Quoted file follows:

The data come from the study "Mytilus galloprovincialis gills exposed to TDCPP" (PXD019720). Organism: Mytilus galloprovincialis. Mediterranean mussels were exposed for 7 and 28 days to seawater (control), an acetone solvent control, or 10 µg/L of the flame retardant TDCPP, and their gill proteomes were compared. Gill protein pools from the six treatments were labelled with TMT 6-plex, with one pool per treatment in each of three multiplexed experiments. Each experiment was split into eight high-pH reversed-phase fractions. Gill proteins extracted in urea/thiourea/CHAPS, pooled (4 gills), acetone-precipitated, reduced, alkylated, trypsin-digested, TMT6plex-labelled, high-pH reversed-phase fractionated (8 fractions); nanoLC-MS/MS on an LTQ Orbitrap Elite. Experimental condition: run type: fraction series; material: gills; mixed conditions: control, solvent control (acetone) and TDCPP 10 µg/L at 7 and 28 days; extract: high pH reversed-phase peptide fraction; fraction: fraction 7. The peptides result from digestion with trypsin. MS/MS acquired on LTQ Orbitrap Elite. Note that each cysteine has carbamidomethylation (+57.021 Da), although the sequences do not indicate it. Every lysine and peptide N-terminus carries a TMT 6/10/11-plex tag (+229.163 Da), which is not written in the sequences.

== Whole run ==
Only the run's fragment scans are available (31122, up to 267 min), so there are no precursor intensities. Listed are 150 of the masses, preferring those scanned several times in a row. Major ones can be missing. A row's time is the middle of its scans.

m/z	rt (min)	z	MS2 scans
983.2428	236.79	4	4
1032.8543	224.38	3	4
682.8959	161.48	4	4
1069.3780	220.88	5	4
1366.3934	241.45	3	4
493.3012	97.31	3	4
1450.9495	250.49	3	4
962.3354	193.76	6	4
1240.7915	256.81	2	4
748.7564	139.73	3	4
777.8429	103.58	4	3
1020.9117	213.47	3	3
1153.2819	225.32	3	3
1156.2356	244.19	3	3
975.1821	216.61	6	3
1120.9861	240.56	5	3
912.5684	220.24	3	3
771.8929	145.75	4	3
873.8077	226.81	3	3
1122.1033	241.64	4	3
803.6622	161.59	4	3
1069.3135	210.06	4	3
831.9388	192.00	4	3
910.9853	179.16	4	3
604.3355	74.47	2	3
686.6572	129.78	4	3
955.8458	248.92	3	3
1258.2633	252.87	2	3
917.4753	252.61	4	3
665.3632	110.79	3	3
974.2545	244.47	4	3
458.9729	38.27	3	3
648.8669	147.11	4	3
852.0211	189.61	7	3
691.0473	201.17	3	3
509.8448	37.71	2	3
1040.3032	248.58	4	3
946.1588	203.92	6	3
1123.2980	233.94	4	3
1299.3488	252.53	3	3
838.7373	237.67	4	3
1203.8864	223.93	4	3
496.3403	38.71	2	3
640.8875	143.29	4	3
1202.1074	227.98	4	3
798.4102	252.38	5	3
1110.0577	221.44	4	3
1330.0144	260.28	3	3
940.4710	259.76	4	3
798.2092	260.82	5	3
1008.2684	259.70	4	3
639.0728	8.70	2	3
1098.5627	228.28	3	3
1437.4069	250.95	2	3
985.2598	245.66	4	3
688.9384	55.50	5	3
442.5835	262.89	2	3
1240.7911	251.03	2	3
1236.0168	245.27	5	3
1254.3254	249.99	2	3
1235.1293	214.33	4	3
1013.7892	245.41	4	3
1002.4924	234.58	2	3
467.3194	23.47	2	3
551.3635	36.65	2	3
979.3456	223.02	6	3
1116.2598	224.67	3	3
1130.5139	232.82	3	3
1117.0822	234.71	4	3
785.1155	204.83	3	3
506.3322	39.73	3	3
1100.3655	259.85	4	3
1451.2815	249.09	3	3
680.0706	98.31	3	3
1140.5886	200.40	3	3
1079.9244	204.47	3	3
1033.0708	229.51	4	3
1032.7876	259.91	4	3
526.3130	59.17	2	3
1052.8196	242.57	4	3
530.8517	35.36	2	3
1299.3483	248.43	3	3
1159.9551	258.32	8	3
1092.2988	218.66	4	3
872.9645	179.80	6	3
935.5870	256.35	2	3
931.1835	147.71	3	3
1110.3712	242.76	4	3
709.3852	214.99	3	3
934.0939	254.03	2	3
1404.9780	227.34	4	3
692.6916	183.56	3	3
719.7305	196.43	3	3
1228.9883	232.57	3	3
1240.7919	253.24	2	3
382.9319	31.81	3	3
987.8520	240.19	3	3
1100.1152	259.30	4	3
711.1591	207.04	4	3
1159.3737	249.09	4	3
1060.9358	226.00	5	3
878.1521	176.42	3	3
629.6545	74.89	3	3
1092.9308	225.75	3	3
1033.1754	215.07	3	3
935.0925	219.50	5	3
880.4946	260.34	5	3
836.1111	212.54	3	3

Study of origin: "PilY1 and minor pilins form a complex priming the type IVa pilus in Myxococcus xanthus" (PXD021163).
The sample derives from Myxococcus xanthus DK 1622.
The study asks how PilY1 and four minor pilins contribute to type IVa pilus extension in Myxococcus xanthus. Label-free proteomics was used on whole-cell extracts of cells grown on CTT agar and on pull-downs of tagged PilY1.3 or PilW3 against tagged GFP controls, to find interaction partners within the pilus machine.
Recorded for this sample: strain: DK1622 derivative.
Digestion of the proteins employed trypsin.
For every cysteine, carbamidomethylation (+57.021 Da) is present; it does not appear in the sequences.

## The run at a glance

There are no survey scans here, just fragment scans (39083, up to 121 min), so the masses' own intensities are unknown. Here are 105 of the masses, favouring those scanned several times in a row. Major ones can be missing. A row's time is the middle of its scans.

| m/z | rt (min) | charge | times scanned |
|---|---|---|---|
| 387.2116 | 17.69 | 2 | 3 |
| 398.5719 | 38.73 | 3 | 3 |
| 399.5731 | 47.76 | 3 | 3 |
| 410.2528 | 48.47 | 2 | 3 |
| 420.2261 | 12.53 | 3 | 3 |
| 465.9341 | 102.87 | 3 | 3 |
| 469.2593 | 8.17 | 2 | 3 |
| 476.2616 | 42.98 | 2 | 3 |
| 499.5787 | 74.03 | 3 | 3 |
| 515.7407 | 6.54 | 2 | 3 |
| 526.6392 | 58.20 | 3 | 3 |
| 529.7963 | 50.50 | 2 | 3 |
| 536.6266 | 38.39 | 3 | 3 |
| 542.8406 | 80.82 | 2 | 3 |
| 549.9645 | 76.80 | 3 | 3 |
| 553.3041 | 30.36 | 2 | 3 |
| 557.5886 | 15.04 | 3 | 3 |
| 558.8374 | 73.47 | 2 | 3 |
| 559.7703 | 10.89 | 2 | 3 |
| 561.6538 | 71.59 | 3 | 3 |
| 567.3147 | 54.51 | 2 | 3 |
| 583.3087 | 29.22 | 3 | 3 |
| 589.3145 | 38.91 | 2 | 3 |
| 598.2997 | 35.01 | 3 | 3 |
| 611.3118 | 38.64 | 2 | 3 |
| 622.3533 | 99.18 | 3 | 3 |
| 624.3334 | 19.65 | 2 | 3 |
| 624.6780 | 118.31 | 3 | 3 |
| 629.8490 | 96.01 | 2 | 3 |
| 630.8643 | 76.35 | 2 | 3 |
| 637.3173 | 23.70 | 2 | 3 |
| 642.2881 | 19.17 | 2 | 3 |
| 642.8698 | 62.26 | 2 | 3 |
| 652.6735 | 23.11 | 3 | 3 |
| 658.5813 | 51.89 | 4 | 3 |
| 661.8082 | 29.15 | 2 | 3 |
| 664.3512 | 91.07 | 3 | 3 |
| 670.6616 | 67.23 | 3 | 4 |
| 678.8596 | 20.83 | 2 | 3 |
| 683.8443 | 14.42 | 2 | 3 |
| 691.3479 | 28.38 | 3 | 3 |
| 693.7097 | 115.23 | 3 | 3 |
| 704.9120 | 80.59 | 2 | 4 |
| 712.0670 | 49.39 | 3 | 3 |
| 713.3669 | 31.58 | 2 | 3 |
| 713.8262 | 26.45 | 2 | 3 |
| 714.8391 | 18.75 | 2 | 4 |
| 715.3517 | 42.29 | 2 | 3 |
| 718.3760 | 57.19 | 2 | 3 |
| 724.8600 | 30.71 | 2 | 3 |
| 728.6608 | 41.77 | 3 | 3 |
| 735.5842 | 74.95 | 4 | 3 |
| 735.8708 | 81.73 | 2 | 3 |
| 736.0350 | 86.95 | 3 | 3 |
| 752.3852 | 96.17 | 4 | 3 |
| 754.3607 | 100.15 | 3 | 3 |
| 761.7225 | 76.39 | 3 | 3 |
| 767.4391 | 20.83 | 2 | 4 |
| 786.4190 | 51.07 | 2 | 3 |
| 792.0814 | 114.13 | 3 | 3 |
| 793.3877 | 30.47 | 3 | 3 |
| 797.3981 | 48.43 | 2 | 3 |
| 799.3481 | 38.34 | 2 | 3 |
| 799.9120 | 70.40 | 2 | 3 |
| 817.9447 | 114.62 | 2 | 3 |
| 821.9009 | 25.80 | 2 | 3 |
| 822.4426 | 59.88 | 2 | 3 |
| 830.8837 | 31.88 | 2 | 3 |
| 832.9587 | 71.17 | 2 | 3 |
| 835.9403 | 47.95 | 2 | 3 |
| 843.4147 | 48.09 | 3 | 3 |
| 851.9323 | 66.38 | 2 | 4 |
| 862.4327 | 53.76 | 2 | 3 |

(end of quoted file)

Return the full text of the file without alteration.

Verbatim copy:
The data come from the study "Mytilus galloprovincialis gills exposed to TDCPP" (PXD019720). Organism: Mytilus galloprovincialis. Mediterranean mussels were exposed for 7 and 28 days to seawater (control), an acetone solvent control, or 10 µg/L of the flame retardant TDCPP, and their gill proteomes were compared. Gill protein pools from the six treatments were labelled with TMT 6-plex, with one pool per treatment in each of three multiplexed experiments. Each experiment was split into eight high-pH reversed-phase fractions. Gill proteins extracted in urea/thiourea/CHAPS, pooled (4 gills), acetone-precipitated, reduced, alkylated, trypsin-digested, TMT6plex-labelled, high-pH reversed-phase fractionated (8 fractions); nanoLC-MS/MS on an LTQ Orbitrap Elite. Experimental condition: run type: fraction series; material: gills; mixed conditions: control, solvent control (acetone) and TDCPP 10 µg/L at 7 and 28 days; extract: high pH reversed-phase peptide fraction; fraction: fraction 7. The peptides result from digestion with trypsin. MS/MS acquired on LTQ Orbitrap Elite. Note that each cysteine has carbamidomethylation (+57.021 Da), although the sequences do not indicate it. Every lysine and peptide N-terminus carries a TMT 6/10/11-plex tag (+229.163 Da), which is not written in the sequences.

== Whole run ==
Only the run's fragment scans are available (31122, up to 267 min), so there are no precursor intensities. Listed are 150 of the masses, preferring those scanned several times in a row. Major ones can be missing. A row's time is the middle of its scans.

m/z	rt (min)	z	MS2 scans
983.2428	236.79	4	4
1032.8543	224.38	3	4
682.8959	161.48	4	4
1069.3780	220.88	5	4
1366.3934	241.45	3	4
493.3012	97.31	3	4
1450.9495	250.49	3	4
962.3354	193.76	6	4
1240.7915	256.81	2	4
748.7564	139.73	3	4
777.8429	103.58	4	3
1020.9117	213.47	3	3
1153.2819	225.32	3	3
1156.2356	244.19	3	3
975.1821	216.61	6	3
1120.9861	240.56	5	3
912.5684	220.24	3	3
771.8929	145.75	4	3
873.8077	226.81	3	3
1122.1033	241.64	4	3
803.6622	161.59	4	3
1069.3135	210.06	4	3
831.9388	192.00	4	3
910.9853	179.16	4	3
604.3355	74.47	2	3
686.6572	129.78	4	3
955.8458	248.92	3	3
1258.2633	252.87	2	3
917.4753	252.61	4	3
665.3632	110.79	3	3
974.2545	244.47	4	3
458.9729	38.27	3	3
648.8669	147.11	4	3
852.0211	189.61	7	3
691.0473	201.17	3	3
509.8448	37.71	2	3
1040.3032	248.58	4	3
946.1588	203.92	6	3
1123.2980	233.94	4	3
1299.3488	252.53	3	3
838.7373	237.67	4	3
1203.8864	223.93	4	3
496.3403	38.71	2	3
640.8875	143.29	4	3
1202.1074	227.98	4	3
798.4102	252.38	5	3
1110.0577	221.44	4	3
1330.0144	260.28	3	3
940.4710	259.76	4	3
798.2092	260.82	5	3
1008.2684	259.70	4	3
639.0728	8.70	2	3
1098.5627	228.28	3	3
1437.4069	250.95	2	3
985.2598	245.66	4	3
688.9384	55.50	5	3
442.5835	262.89	2	3
1240.7911	251.03	2	3
1236.0168	245.27	5	3
1254.3254	249.99	2	3
1235.1293	214.33	4	3
1013.7892	245.41	4	3
1002.4924	234.58	2	3
467.3194	23.47	2	3
551.3635	36.65	2	3
979.3456	223.02	6	3
1116.2598	224.67	3	3
1130.5139	232.82	3	3
1117.0822	234.71	4	3
785.1155	204.83	3	3
506.3322	39.73	3	3
1100.3655	259.85	4	3
1451.2815	249.09	3	3
680.0706	98.31	3	3
1140.5886	200.40	3	3
1079.9244	204.47	3	3
1033.0708	229.51	4	3
1032.7876	259.91	4	3
526.3130	59.17	2	3
1052.8196	242.57	4	3
530.8517	35.36	2	3
1299.3483	248.43	3	3
1159.9551	258.32	8	3
1092.2988	218.66	4	3
872.9645	179.80	6	3
935.5870	256.35	2	3
931.1835	147.71	3	3
1110.3712	242.76	4	3
709.3852	214.99	3	3
934.0939	254.03	2	3
1404.9780	227.34	4	3
692.6916	183.56	3	3
719.7305	196.43	3	3
1228.9883	232.57	3	3
1240.7919	253.24	2	3
382.9319	31.81	3	3
987.8520	240.19	3	3
1100.1152	259.30	4	3
711.1591	207.04	4	3
1159.3737	249.09	4	3
1060.9358	226.00	5	3
878.1521	176.42	3	3
629.6545	74.89	3	3
1092.9308	225.75	3	3
1033.1754	215.07	3	3
935.0925	219.50	5	3
880.4946	260.34	5	3
836.1111	212.54	3	3

Study of origin: "PilY1 and minor pilins form a complex priming the type IVa pilus in Myxococcus xanthus" (PXD021163).
The sample derives from Myxococcus xanthus DK 1622.
The study asks how PilY1 and four minor pilins contribute to type IVa pilus extension in Myxococcus xanthus. Label-free proteomics was used on whole-cell extracts of cells grown on CTT agar and on pull-downs of tagged PilY1.3 or PilW3 against tagged GFP controls, to find interaction partners within the pilus machine.
Recorded for this sample: strain: DK1622 derivative.
Digestion of the proteins employed trypsin.
For every cysteine, carbamidomethylation (+57.021 Da) is present; it does not appear in the sequences.

## The run at a glance

There are no survey scans here, just fragment scans (39083, up to 121 min), so the masses' own intensities are unknown. Here are 105 of the masses, favouring those scanned several times in a row. Major ones can be missing. A row's time is the middle of its scans.

| m/z | rt (min) | charge | times scanned |
|---|---|---|---|
| 387.2116 | 17.69 | 2 | 3 |
| 398.5719 | 38.73 | 3 | 3 |
| 399.5731 | 47.76 | 3 | 3 |
| 410.2528 | 48.47 | 2 | 3 |
| 420.2261 | 12.53 | 3 | 3 |
| 465.9341 | 102.87 | 3 | 3 |
| 469.2593 | 8.17 | 2 | 3 |
| 476.2616 | 42.98 | 2 | 3 |
| 499.5787 | 74.03 | 3 | 3 |
| 515.7407 | 6.54 | 2 | 3 |
| 526.6392 | 58.20 | 3 | 3 |
| 529.7963 | 50.50 | 2 | 3 |
| 536.6266 | 38.39 | 3 | 3 |
| 542.8406 | 80.82 | 2 | 3 |
| 549.9645 | 76.80 | 3 | 3 |
| 553.3041 | 30.36 | 2 | 3 |
| 557.5886 | 15.04 | 3 | 3 |
| 558.8374 | 73.47 | 2 | 3 |
| 559.7703 | 10.89 | 2 | 3 |
| 561.6538 | 71.59 | 3 | 3 |
| 567.3147 | 54.51 | 2 | 3 |
| 583.3087 | 29.22 | 3 | 3 |
| 589.3145 | 38.91 | 2 | 3 |
| 598.2997 | 35.01 | 3 | 3 |
| 611.3118 | 38.64 | 2 | 3 |
| 622.3533 | 99.18 | 3 | 3 |
| 624.3334 | 19.65 | 2 | 3 |
| 624.6780 | 118.31 | 3 | 3 |
| 629.8490 | 96.01 | 2 | 3 |
| 630.8643 | 76.35 | 2 | 3 |
| 637.3173 | 23.70 | 2 | 3 |
| 642.2881 | 19.17 | 2 | 3 |
| 642.8698 | 62.26 | 2 | 3 |
| 652.6735 | 23.11 | 3 | 3 |
| 658.5813 | 51.89 | 4 | 3 |
| 661.8082 | 29.15 | 2 | 3 |
| 664.3512 | 91.07 | 3 | 3 |
| 670.6616 | 67.23 | 3 | 4 |
| 678.8596 | 20.83 | 2 | 3 |
| 683.8443 | 14.42 | 2 | 3 |
| 691.3479 | 28.38 | 3 | 3 |
| 693.7097 | 115.23 | 3 | 3 |
| 704.9120 | 80.59 | 2 | 4 |
| 712.0670 | 49.39 | 3 | 3 |
| 713.3669 | 31.58 | 2 | 3 |
| 713.8262 | 26.45 | 2 | 3 |
| 714.8391 | 18.75 | 2 | 4 |
| 715.3517 | 42.29 | 2 | 3 |
| 718.3760 | 57.19 | 2 | 3 |
| 724.8600 | 30.71 | 2 | 3 |
| 728.6608 | 41.77 | 3 | 3 |
| 735.5842 | 74.95 | 4 | 3 |
| 735.8708 | 81.73 | 2 | 3 |
| 736.0350 | 86.95 | 3 | 3 |
| 752.3852 | 96.17 | 4 | 3 |
| 754.3607 | 100.15 | 3 | 3 |
| 761.7225 | 76.39 | 3 | 3 |
| 767.4391 | 20.83 | 2 | 4 |
| 786.4190 | 51.07 | 2 | 3 |
| 792.0814 | 114.13 | 3 | 3 |
| 793.3877 | 30.47 | 3 | 3 |
| 797.3981 | 48.43 | 2 | 3 |
| 799.3481 | 38.34 | 2 | 3 |
| 799.9120 | 70.40 | 2 | 3 |
| 817.9447 | 114.62 | 2 | 3 |
| 821.9009 | 25.80 | 2 | 3 |
| 822.4426 | 59.88 | 2 | 3 |
| 830.8837 | 31.88 | 2 | 3 |
| 832.9587 | 71.17 | 2 | 3 |
| 835.9403 | 47.95 | 2 | 3 |
| 843.4147 | 48.09 | 3 | 3 |
| 851.9323 | 66.38 | 2 | 4 |
| 862.4327 | 53.76 | 2 | 3 |